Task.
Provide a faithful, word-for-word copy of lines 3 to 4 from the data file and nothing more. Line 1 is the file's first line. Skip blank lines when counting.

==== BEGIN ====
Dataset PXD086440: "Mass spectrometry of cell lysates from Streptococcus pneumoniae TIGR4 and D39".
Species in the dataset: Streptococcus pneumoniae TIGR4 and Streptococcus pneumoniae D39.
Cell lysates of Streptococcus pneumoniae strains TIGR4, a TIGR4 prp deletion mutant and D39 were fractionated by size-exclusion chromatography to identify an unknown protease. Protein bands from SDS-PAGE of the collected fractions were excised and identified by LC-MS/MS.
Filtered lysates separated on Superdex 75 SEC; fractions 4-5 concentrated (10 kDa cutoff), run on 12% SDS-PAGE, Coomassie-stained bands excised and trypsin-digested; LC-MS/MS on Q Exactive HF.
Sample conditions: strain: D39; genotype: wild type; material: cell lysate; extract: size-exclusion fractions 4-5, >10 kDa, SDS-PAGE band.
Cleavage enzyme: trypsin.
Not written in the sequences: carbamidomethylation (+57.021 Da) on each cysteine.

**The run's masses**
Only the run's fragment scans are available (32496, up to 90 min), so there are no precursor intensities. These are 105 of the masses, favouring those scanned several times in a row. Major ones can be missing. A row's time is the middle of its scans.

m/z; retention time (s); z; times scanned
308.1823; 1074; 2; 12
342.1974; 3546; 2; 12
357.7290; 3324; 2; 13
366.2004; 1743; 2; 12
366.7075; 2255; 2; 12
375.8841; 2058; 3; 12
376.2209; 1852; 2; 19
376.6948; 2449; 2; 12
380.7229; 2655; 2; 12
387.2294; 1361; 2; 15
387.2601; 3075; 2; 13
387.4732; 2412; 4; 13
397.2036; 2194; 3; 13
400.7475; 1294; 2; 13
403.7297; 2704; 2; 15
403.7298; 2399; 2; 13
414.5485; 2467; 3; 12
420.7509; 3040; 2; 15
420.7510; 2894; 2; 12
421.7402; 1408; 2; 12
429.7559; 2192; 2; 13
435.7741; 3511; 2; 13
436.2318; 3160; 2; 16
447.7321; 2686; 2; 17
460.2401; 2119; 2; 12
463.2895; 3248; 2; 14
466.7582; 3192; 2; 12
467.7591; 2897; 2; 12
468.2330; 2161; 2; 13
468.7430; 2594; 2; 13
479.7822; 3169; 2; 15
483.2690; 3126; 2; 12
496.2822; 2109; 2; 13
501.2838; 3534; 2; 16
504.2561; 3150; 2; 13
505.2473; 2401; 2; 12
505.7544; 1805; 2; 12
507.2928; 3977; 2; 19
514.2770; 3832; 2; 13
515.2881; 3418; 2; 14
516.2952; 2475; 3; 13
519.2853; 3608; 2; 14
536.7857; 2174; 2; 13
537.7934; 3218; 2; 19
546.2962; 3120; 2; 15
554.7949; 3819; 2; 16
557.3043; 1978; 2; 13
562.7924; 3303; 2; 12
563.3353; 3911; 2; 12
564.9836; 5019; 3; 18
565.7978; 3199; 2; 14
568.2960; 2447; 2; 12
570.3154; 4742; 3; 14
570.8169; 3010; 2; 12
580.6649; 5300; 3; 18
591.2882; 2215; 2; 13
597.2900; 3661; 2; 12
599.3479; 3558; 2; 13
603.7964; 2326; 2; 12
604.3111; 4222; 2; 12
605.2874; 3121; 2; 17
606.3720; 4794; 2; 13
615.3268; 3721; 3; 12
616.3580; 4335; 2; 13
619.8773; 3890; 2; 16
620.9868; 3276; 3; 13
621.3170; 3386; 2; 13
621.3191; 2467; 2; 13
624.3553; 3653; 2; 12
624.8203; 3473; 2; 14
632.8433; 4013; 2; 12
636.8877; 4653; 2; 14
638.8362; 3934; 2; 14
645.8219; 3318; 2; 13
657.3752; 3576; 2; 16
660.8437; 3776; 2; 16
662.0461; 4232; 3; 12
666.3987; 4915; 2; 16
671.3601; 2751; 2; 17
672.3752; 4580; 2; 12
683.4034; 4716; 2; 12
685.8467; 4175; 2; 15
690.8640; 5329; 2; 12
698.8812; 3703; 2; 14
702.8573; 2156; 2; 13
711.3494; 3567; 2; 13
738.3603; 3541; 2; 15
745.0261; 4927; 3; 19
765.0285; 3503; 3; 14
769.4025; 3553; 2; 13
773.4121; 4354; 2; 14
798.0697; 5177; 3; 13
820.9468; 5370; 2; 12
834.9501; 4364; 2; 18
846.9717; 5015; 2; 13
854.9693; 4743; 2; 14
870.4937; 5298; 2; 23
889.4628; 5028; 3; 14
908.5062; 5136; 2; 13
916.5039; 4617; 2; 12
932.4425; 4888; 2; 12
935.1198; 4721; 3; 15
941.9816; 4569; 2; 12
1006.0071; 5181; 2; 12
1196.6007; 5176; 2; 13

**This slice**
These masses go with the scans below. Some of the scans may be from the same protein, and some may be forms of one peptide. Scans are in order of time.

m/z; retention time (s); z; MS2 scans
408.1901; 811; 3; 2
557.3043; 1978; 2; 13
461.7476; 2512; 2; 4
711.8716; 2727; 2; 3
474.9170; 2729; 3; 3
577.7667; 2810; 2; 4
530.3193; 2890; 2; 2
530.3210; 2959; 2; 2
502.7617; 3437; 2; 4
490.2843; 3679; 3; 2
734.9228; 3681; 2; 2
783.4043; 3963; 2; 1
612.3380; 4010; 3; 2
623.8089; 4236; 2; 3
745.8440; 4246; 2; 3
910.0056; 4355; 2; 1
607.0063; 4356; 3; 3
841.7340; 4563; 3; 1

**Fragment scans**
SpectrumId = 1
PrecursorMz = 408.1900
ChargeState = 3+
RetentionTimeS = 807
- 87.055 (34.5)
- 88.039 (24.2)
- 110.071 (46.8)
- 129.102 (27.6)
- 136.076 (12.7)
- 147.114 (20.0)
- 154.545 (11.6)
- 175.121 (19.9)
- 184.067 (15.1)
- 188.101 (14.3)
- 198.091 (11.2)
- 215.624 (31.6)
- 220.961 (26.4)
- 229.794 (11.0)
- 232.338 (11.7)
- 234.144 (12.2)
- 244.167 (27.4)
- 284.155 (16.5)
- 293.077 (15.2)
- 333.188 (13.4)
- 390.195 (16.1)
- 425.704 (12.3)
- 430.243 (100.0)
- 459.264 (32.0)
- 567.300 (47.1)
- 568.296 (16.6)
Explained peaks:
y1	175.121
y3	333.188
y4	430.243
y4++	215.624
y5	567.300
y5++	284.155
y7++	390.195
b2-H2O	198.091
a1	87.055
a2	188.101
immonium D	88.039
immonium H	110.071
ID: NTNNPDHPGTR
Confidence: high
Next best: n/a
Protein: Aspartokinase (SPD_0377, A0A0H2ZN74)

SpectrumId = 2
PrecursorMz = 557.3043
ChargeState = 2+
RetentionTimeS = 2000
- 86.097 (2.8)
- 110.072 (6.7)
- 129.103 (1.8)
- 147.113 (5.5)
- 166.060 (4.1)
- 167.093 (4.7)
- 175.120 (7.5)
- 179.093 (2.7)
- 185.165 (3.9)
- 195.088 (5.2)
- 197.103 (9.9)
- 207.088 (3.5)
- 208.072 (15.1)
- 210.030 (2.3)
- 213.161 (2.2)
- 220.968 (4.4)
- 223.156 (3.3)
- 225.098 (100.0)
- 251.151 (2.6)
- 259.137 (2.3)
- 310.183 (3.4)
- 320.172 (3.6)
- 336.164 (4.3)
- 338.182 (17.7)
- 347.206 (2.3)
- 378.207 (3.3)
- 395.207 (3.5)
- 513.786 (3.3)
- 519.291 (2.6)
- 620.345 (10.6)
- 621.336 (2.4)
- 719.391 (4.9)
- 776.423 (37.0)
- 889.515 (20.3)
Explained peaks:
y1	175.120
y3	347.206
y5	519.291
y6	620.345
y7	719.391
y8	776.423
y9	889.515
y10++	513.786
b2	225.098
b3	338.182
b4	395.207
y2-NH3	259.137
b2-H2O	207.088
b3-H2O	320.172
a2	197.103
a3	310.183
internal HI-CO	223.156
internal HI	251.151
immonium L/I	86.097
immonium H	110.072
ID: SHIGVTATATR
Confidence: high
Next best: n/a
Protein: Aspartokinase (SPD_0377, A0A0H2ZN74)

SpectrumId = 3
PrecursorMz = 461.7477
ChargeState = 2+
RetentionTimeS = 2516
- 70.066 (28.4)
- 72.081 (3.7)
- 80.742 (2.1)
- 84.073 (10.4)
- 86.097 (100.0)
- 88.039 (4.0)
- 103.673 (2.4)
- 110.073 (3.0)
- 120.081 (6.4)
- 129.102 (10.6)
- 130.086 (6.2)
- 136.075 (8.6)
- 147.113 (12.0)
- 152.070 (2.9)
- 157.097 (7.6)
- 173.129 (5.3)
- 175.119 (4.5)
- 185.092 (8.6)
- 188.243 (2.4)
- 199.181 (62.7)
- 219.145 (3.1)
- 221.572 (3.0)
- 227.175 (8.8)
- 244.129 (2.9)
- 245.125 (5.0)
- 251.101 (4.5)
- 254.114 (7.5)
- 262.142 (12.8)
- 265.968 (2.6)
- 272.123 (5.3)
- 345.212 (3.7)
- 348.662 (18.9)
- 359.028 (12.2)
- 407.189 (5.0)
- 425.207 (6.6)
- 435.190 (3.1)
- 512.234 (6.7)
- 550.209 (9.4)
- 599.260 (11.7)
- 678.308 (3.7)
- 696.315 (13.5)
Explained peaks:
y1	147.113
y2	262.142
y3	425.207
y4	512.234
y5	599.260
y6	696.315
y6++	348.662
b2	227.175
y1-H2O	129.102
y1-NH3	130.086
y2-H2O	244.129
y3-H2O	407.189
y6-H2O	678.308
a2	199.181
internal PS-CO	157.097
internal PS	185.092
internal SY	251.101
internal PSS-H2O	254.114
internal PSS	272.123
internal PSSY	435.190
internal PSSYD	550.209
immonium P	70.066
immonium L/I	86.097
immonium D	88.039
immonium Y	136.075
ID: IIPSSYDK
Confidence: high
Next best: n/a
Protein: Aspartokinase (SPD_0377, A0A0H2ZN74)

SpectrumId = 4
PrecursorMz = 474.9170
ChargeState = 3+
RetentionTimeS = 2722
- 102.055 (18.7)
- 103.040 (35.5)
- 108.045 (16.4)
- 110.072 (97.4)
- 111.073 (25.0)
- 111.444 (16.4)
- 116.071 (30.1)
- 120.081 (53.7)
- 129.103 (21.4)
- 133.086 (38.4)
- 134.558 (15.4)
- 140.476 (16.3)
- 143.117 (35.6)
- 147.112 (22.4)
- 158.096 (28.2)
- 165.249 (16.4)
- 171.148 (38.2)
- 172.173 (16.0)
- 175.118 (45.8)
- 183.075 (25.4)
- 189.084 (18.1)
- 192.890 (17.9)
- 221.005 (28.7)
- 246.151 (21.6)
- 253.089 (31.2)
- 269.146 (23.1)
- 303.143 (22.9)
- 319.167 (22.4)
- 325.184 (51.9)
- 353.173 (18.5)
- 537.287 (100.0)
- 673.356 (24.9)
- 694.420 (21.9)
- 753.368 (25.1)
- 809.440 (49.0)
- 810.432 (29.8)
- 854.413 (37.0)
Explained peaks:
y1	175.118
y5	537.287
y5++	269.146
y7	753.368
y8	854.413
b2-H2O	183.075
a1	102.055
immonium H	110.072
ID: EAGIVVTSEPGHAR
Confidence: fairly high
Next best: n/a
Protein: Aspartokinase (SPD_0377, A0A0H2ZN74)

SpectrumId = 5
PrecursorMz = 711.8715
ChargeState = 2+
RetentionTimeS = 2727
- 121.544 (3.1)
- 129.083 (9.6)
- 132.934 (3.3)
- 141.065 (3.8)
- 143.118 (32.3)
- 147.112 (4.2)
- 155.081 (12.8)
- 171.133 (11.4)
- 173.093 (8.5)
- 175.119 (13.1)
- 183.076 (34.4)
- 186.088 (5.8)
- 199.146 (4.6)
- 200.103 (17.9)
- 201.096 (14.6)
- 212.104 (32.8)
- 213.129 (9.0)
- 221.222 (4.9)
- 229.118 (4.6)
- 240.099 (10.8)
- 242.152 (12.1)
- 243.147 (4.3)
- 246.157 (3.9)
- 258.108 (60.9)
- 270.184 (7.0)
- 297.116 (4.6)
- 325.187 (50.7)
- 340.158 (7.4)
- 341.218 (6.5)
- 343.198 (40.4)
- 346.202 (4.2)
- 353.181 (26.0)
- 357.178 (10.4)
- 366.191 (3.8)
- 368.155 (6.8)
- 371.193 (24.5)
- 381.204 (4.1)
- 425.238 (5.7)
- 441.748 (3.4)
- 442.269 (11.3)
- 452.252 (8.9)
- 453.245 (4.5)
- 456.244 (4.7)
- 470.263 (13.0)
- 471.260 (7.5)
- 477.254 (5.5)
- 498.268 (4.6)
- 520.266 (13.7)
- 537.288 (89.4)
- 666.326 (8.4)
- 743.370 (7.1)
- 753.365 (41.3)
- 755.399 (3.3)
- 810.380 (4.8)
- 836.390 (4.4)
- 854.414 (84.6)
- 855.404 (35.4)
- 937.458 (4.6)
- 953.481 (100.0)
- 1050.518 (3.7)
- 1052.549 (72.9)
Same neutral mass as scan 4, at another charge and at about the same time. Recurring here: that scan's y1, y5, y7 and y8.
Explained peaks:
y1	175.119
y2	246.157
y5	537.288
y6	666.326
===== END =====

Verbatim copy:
Cell lysates of Streptococcus pneumoniae strains TIGR4, a TIGR4 prp deletion mutant and D39 were fractionated by size-exclusion chromatography to identify an unknown protease. Protein bands from SDS-PAGE of the collected fractions were excised and identified by LC-MS/MS.
Filtered lysates separated on Superdex 75 SEC; fractions 4-5 concentrated (10 kDa cutoff), run on 12% SDS-PAGE, Coomassie-stained bands excised and trypsin-digested; LC-MS/MS on Q Exactive HF.